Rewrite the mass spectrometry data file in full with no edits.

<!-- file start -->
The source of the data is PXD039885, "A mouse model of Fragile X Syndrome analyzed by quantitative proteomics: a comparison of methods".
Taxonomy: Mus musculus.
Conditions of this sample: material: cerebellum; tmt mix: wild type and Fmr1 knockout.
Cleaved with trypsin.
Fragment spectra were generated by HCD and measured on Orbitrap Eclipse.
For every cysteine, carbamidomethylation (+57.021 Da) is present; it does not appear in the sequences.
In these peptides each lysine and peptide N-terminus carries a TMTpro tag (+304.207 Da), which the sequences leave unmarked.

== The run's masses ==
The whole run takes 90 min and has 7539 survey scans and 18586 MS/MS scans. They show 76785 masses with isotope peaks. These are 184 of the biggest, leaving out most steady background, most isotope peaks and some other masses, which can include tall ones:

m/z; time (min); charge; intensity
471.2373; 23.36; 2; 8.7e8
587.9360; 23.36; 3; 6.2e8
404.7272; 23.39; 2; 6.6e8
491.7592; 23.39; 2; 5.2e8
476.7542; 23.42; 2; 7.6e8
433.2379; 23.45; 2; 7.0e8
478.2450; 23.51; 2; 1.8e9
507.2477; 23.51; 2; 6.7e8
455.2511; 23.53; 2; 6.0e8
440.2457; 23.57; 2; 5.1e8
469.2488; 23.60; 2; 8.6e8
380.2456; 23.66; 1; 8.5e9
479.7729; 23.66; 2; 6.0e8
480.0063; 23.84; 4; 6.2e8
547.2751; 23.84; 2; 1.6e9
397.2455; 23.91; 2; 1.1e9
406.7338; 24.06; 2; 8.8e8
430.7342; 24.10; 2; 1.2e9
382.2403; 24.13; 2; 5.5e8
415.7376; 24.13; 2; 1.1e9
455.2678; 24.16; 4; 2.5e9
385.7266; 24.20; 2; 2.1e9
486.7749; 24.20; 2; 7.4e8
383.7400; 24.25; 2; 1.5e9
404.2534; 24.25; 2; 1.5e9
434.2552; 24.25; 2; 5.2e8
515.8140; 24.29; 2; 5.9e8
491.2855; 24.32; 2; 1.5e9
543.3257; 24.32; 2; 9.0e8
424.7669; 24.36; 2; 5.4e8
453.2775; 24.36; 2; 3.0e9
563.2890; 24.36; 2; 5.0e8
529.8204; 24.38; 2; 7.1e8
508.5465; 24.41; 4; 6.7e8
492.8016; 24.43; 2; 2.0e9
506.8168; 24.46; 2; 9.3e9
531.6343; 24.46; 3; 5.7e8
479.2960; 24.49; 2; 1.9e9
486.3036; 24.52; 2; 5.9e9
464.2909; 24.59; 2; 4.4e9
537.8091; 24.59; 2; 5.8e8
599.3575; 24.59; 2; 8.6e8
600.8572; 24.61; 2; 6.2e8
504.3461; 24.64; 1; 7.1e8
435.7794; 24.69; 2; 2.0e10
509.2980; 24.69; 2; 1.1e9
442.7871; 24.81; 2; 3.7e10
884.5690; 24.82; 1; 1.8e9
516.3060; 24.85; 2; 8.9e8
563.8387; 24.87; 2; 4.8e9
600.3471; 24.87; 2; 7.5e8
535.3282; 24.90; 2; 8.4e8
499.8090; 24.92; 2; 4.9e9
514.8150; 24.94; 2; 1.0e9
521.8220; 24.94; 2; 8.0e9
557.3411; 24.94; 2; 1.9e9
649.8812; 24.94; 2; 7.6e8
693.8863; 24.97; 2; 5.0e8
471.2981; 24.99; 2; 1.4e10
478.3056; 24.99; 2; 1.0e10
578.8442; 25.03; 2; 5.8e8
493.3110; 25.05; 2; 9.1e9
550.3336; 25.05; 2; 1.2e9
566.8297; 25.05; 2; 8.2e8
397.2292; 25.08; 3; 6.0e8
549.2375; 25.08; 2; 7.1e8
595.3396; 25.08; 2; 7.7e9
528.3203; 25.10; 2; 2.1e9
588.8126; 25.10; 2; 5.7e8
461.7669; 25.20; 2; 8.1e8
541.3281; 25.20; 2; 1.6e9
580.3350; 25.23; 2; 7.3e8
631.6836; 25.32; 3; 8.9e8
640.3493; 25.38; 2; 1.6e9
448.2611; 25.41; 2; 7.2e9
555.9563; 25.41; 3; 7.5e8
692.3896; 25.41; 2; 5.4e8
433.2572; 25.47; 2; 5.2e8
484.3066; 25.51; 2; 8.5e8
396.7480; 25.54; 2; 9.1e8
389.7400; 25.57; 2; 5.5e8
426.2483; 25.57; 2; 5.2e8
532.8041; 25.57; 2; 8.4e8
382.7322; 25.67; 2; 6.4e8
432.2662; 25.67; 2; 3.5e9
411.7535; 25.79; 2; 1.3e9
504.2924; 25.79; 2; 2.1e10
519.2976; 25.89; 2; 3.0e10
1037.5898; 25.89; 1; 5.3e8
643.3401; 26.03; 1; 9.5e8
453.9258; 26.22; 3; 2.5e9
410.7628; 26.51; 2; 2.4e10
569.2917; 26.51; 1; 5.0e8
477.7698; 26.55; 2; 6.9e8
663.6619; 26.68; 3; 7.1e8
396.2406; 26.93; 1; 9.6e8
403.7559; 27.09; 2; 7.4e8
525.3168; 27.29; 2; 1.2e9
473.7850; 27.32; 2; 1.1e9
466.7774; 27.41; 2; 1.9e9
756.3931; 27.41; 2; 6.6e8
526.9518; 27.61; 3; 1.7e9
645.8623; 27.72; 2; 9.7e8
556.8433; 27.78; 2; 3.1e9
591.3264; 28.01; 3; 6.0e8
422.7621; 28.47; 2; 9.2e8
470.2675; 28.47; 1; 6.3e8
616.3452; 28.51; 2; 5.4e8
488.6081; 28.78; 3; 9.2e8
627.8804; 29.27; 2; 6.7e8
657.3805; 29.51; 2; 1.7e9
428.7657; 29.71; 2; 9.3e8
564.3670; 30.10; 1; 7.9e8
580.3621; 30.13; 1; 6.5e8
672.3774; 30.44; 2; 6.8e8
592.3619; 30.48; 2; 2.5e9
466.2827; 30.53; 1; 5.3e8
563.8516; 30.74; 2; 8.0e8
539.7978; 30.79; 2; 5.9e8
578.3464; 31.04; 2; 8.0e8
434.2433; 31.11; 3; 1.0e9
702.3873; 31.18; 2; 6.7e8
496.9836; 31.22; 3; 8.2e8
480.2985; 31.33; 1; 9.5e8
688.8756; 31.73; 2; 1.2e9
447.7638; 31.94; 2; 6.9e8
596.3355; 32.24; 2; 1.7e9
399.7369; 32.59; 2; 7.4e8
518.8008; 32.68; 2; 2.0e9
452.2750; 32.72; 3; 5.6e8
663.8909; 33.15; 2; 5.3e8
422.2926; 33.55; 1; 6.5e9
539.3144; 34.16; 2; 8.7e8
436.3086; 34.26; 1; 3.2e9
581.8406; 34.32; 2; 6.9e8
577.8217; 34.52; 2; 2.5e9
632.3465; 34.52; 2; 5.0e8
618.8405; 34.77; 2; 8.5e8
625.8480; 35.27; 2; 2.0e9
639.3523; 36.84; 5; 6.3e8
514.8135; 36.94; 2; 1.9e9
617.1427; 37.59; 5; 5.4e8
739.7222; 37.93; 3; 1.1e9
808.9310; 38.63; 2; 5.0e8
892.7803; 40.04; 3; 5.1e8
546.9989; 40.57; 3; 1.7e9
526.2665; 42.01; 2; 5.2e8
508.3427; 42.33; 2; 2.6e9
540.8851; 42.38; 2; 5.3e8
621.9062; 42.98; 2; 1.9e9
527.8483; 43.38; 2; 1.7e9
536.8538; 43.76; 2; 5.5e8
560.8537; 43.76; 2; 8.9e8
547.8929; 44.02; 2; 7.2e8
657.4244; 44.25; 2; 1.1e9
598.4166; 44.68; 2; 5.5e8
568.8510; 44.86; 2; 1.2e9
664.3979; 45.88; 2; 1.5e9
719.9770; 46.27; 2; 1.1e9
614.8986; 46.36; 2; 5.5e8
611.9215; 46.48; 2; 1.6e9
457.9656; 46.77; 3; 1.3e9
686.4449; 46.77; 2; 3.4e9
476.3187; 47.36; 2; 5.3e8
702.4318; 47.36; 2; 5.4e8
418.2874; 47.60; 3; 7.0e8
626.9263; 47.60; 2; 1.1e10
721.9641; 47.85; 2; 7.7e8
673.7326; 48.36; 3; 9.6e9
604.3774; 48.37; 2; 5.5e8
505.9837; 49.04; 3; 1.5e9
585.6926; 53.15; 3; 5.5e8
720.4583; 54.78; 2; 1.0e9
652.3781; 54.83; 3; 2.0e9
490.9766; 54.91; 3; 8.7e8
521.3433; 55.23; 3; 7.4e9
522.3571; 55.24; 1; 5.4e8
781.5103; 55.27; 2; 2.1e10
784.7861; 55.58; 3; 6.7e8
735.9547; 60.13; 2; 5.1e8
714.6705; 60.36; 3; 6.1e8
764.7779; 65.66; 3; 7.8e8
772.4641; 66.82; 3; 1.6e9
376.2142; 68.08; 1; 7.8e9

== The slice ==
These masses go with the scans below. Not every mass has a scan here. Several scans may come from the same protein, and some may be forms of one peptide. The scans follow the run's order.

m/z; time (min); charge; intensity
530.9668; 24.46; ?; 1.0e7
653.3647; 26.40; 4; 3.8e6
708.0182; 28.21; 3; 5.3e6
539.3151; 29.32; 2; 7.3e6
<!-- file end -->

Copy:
The source of the data is PXD039885, "A mouse model of Fragile X Syndrome analyzed by quantitative proteomics: a comparison of methods".
Taxonomy: Mus musculus.
Conditions of this sample: material: cerebellum; tmt mix: wild type and Fmr1 knockout.
Cleaved with trypsin.
Fragment spectra were generated by HCD and measured on Orbitrap Eclipse.
For every cysteine, carbamidomethylation (+57.021 Da) is present; it does not appear in the sequences.
In these peptides each lysine and peptide N-terminus carries a TMTpro tag (+304.207 Da), which the sequences leave unmarked.

== The run's masses ==
The whole run takes 90 min and has 7539 survey scans and 18586 MS/MS scans. They show 76785 masses with isotope peaks. These are 184 of the biggest, leaving out most steady background, most isotope peaks and some other masses, which can include tall ones:

m/z; time (min); charge; intensity
471.2373; 23.36; 2; 8.7e8
587.9360; 23.36; 3; 6.2e8
404.7272; 23.39; 2; 6.6e8
491.7592; 23.39; 2; 5.2e8
476.7542; 23.42; 2; 7.6e8
433.2379; 23.45; 2; 7.0e8
478.2450; 23.51; 2; 1.8e9
507.2477; 23.51; 2; 6.7e8
455.2511; 23.53; 2; 6.0e8
440.2457; 23.57; 2; 5.1e8
469.2488; 23.60; 2; 8.6e8
380.2456; 23.66; 1; 8.5e9
479.7729; 23.66; 2; 6.0e8
480.0063; 23.84; 4; 6.2e8
547.2751; 23.84; 2; 1.6e9
397.2455; 23.91; 2; 1.1e9
406.7338; 24.06; 2; 8.8e8
430.7342; 24.10; 2; 1.2e9
382.2403; 24.13; 2; 5.5e8
415.7376; 24.13; 2; 1.1e9
455.2678; 24.16; 4; 2.5e9
385.7266; 24.20; 2; 2.1e9
486.7749; 24.20; 2; 7.4e8
383.7400; 24.25; 2; 1.5e9
404.2534; 24.25; 2; 1.5e9
434.2552; 24.25; 2; 5.2e8
515.8140; 24.29; 2; 5.9e8
491.2855; 24.32; 2; 1.5e9
543.3257; 24.32; 2; 9.0e8
424.7669; 24.36; 2; 5.4e8
453.2775; 24.36; 2; 3.0e9
563.2890; 24.36; 2; 5.0e8
529.8204; 24.38; 2; 7.1e8
508.5465; 24.41; 4; 6.7e8
492.8016; 24.43; 2; 2.0e9
506.8168; 24.46; 2; 9.3e9
531.6343; 24.46; 3; 5.7e8
479.2960; 24.49; 2; 1.9e9
486.3036; 24.52; 2; 5.9e9
464.2909; 24.59; 2; 4.4e9
537.8091; 24.59; 2; 5.8e8
599.3575; 24.59; 2; 8.6e8
600.8572; 24.61; 2; 6.2e8
504.3461; 24.64; 1; 7.1e8
435.7794; 24.69; 2; 2.0e10
509.2980; 24.69; 2; 1.1e9
442.7871; 24.81; 2; 3.7e10
884.5690; 24.82; 1; 1.8e9
516.3060; 24.85; 2; 8.9e8
563.8387; 24.87; 2; 4.8e9
600.3471; 24.87; 2; 7.5e8
535.3282; 24.90; 2; 8.4e8
499.8090; 24.92; 2; 4.9e9
514.8150; 24.94; 2; 1.0e9
521.8220; 24.94; 2; 8.0e9
557.3411; 24.94; 2; 1.9e9
649.8812; 24.94; 2; 7.6e8
693.8863; 24.97; 2; 5.0e8
471.2981; 24.99; 2; 1.4e10
478.3056; 24.99; 2; 1.0e10
578.8442; 25.03; 2; 5.8e8
493.3110; 25.05; 2; 9.1e9
550.3336; 25.05; 2; 1.2e9
566.8297; 25.05; 2; 8.2e8
397.2292; 25.08; 3; 6.0e8
549.2375; 25.08; 2; 7.1e8
595.3396; 25.08; 2; 7.7e9
528.3203; 25.10; 2; 2.1e9
588.8126; 25.10; 2; 5.7e8
461.7669; 25.20; 2; 8.1e8
541.3281; 25.20; 2; 1.6e9
580.3350; 25.23; 2; 7.3e8
631.6836; 25.32; 3; 8.9e8
640.3493; 25.38; 2; 1.6e9
448.2611; 25.41; 2; 7.2e9
555.9563; 25.41; 3; 7.5e8
692.3896; 25.41; 2; 5.4e8
433.2572; 25.47; 2; 5.2e8
484.3066; 25.51; 2; 8.5e8
396.7480; 25.54; 2; 9.1e8
389.7400; 25.57; 2; 5.5e8
426.2483; 25.57; 2; 5.2e8
532.8041; 25.57; 2; 8.4e8
382.7322; 25.67; 2; 6.4e8
432.2662; 25.67; 2; 3.5e9
411.7535; 25.79; 2; 1.3e9
504.2924; 25.79; 2; 2.1e10
519.2976; 25.89; 2; 3.0e10
1037.5898; 25.89; 1; 5.3e8
643.3401; 26.03; 1; 9.5e8
453.9258; 26.22; 3; 2.5e9
410.7628; 26.51; 2; 2.4e10
569.2917; 26.51; 1; 5.0e8
477.7698; 26.55; 2; 6.9e8
663.6619; 26.68; 3; 7.1e8
396.2406; 26.93; 1; 9.6e8
403.7559; 27.09; 2; 7.4e8
525.3168; 27.29; 2; 1.2e9
473.7850; 27.32; 2; 1.1e9
466.7774; 27.41; 2; 1.9e9
756.3931; 27.41; 2; 6.6e8
526.9518; 27.61; 3; 1.7e9
645.8623; 27.72; 2; 9.7e8
556.8433; 27.78; 2; 3.1e9
591.3264; 28.01; 3; 6.0e8
422.7621; 28.47; 2; 9.2e8
470.2675; 28.47; 1; 6.3e8
616.3452; 28.51; 2; 5.4e8
488.6081; 28.78; 3; 9.2e8
627.8804; 29.27; 2; 6.7e8
657.3805; 29.51; 2; 1.7e9
428.7657; 29.71; 2; 9.3e8
564.3670; 30.10; 1; 7.9e8
580.3621; 30.13; 1; 6.5e8
672.3774; 30.44; 2; 6.8e8
592.3619; 30.48; 2; 2.5e9
466.2827; 30.53; 1; 5.3e8
563.8516; 30.74; 2; 8.0e8
539.7978; 30.79; 2; 5.9e8
578.3464; 31.04; 2; 8.0e8
434.2433; 31.11; 3; 1.0e9
702.3873; 31.18; 2; 6.7e8
496.9836; 31.22; 3; 8.2e8
480.2985; 31.33; 1; 9.5e8
688.8756; 31.73; 2; 1.2e9
447.7638; 31.94; 2; 6.9e8
596.3355; 32.24; 2; 1.7e9
399.7369; 32.59; 2; 7.4e8
518.8008; 32.68; 2; 2.0e9
452.2750; 32.72; 3; 5.6e8
663.8909; 33.15; 2; 5.3e8
422.2926; 33.55; 1; 6.5e9
539.3144; 34.16; 2; 8.7e8
436.3086; 34.26; 1; 3.2e9
581.8406; 34.32; 2; 6.9e8
577.8217; 34.52; 2; 2.5e9
632.3465; 34.52; 2; 5.0e8
618.8405; 34.77; 2; 8.5e8
625.8480; 35.27; 2; 2.0e9
639.3523; 36.84; 5; 6.3e8
514.8135; 36.94; 2; 1.9e9
617.1427; 37.59; 5; 5.4e8
739.7222; 37.93; 3; 1.1e9
808.9310; 38.63; 2; 5.0e8
892.7803; 40.04; 3; 5.1e8
546.9989; 40.57; 3; 1.7e9
526.2665; 42.01; 2; 5.2e8
508.3427; 42.33; 2; 2.6e9
540.8851; 42.38; 2; 5.3e8
621.9062; 42.98; 2; 1.9e9
527.8483; 43.38; 2; 1.7e9
536.8538; 43.76; 2; 5.5e8
560.8537; 43.76; 2; 8.9e8
547.8929; 44.02; 2; 7.2e8
657.4244; 44.25; 2; 1.1e9
598.4166; 44.68; 2; 5.5e8
568.8510; 44.86; 2; 1.2e9
664.3979; 45.88; 2; 1.5e9
719.9770; 46.27; 2; 1.1e9
614.8986; 46.36; 2; 5.5e8
611.9215; 46.48; 2; 1.6e9
457.9656; 46.77; 3; 1.3e9
686.4449; 46.77; 2; 3.4e9
476.3187; 47.36; 2; 5.3e8
702.4318; 47.36; 2; 5.4e8
418.2874; 47.60; 3; 7.0e8
626.9263; 47.60; 2; 1.1e10
721.9641; 47.85; 2; 7.7e8
673.7326; 48.36; 3; 9.6e9
604.3774; 48.37; 2; 5.5e8
505.9837; 49.04; 3; 1.5e9
585.6926; 53.15; 3; 5.5e8
720.4583; 54.78; 2; 1.0e9
652.3781; 54.83; 3; 2.0e9
490.9766; 54.91; 3; 8.7e8
521.3433; 55.23; 3; 7.4e9
522.3571; 55.24; 1; 5.4e8
781.5103; 55.27; 2; 2.1e10
784.7861; 55.58; 3; 6.7e8
735.9547; 60.13; 2; 5.1e8
714.6705; 60.36; 3; 6.1e8
764.7779; 65.66; 3; 7.8e8
772.4641; 66.82; 3; 1.6e9
376.2142; 68.08; 1; 7.8e9

== The slice ==
These masses go with the scans below. Not every mass has a scan here. Several scans may come from the same protein, and some may be forms of one peptide. The scans follow the run's order.

m/z; time (min); charge; intensity
530.9668; 24.46; ?; 1.0e7
653.3647; 26.40; 4; 3.8e6
708.0182; 28.21; 3; 5.3e6
539.3151; 29.32; 2; 7.3e6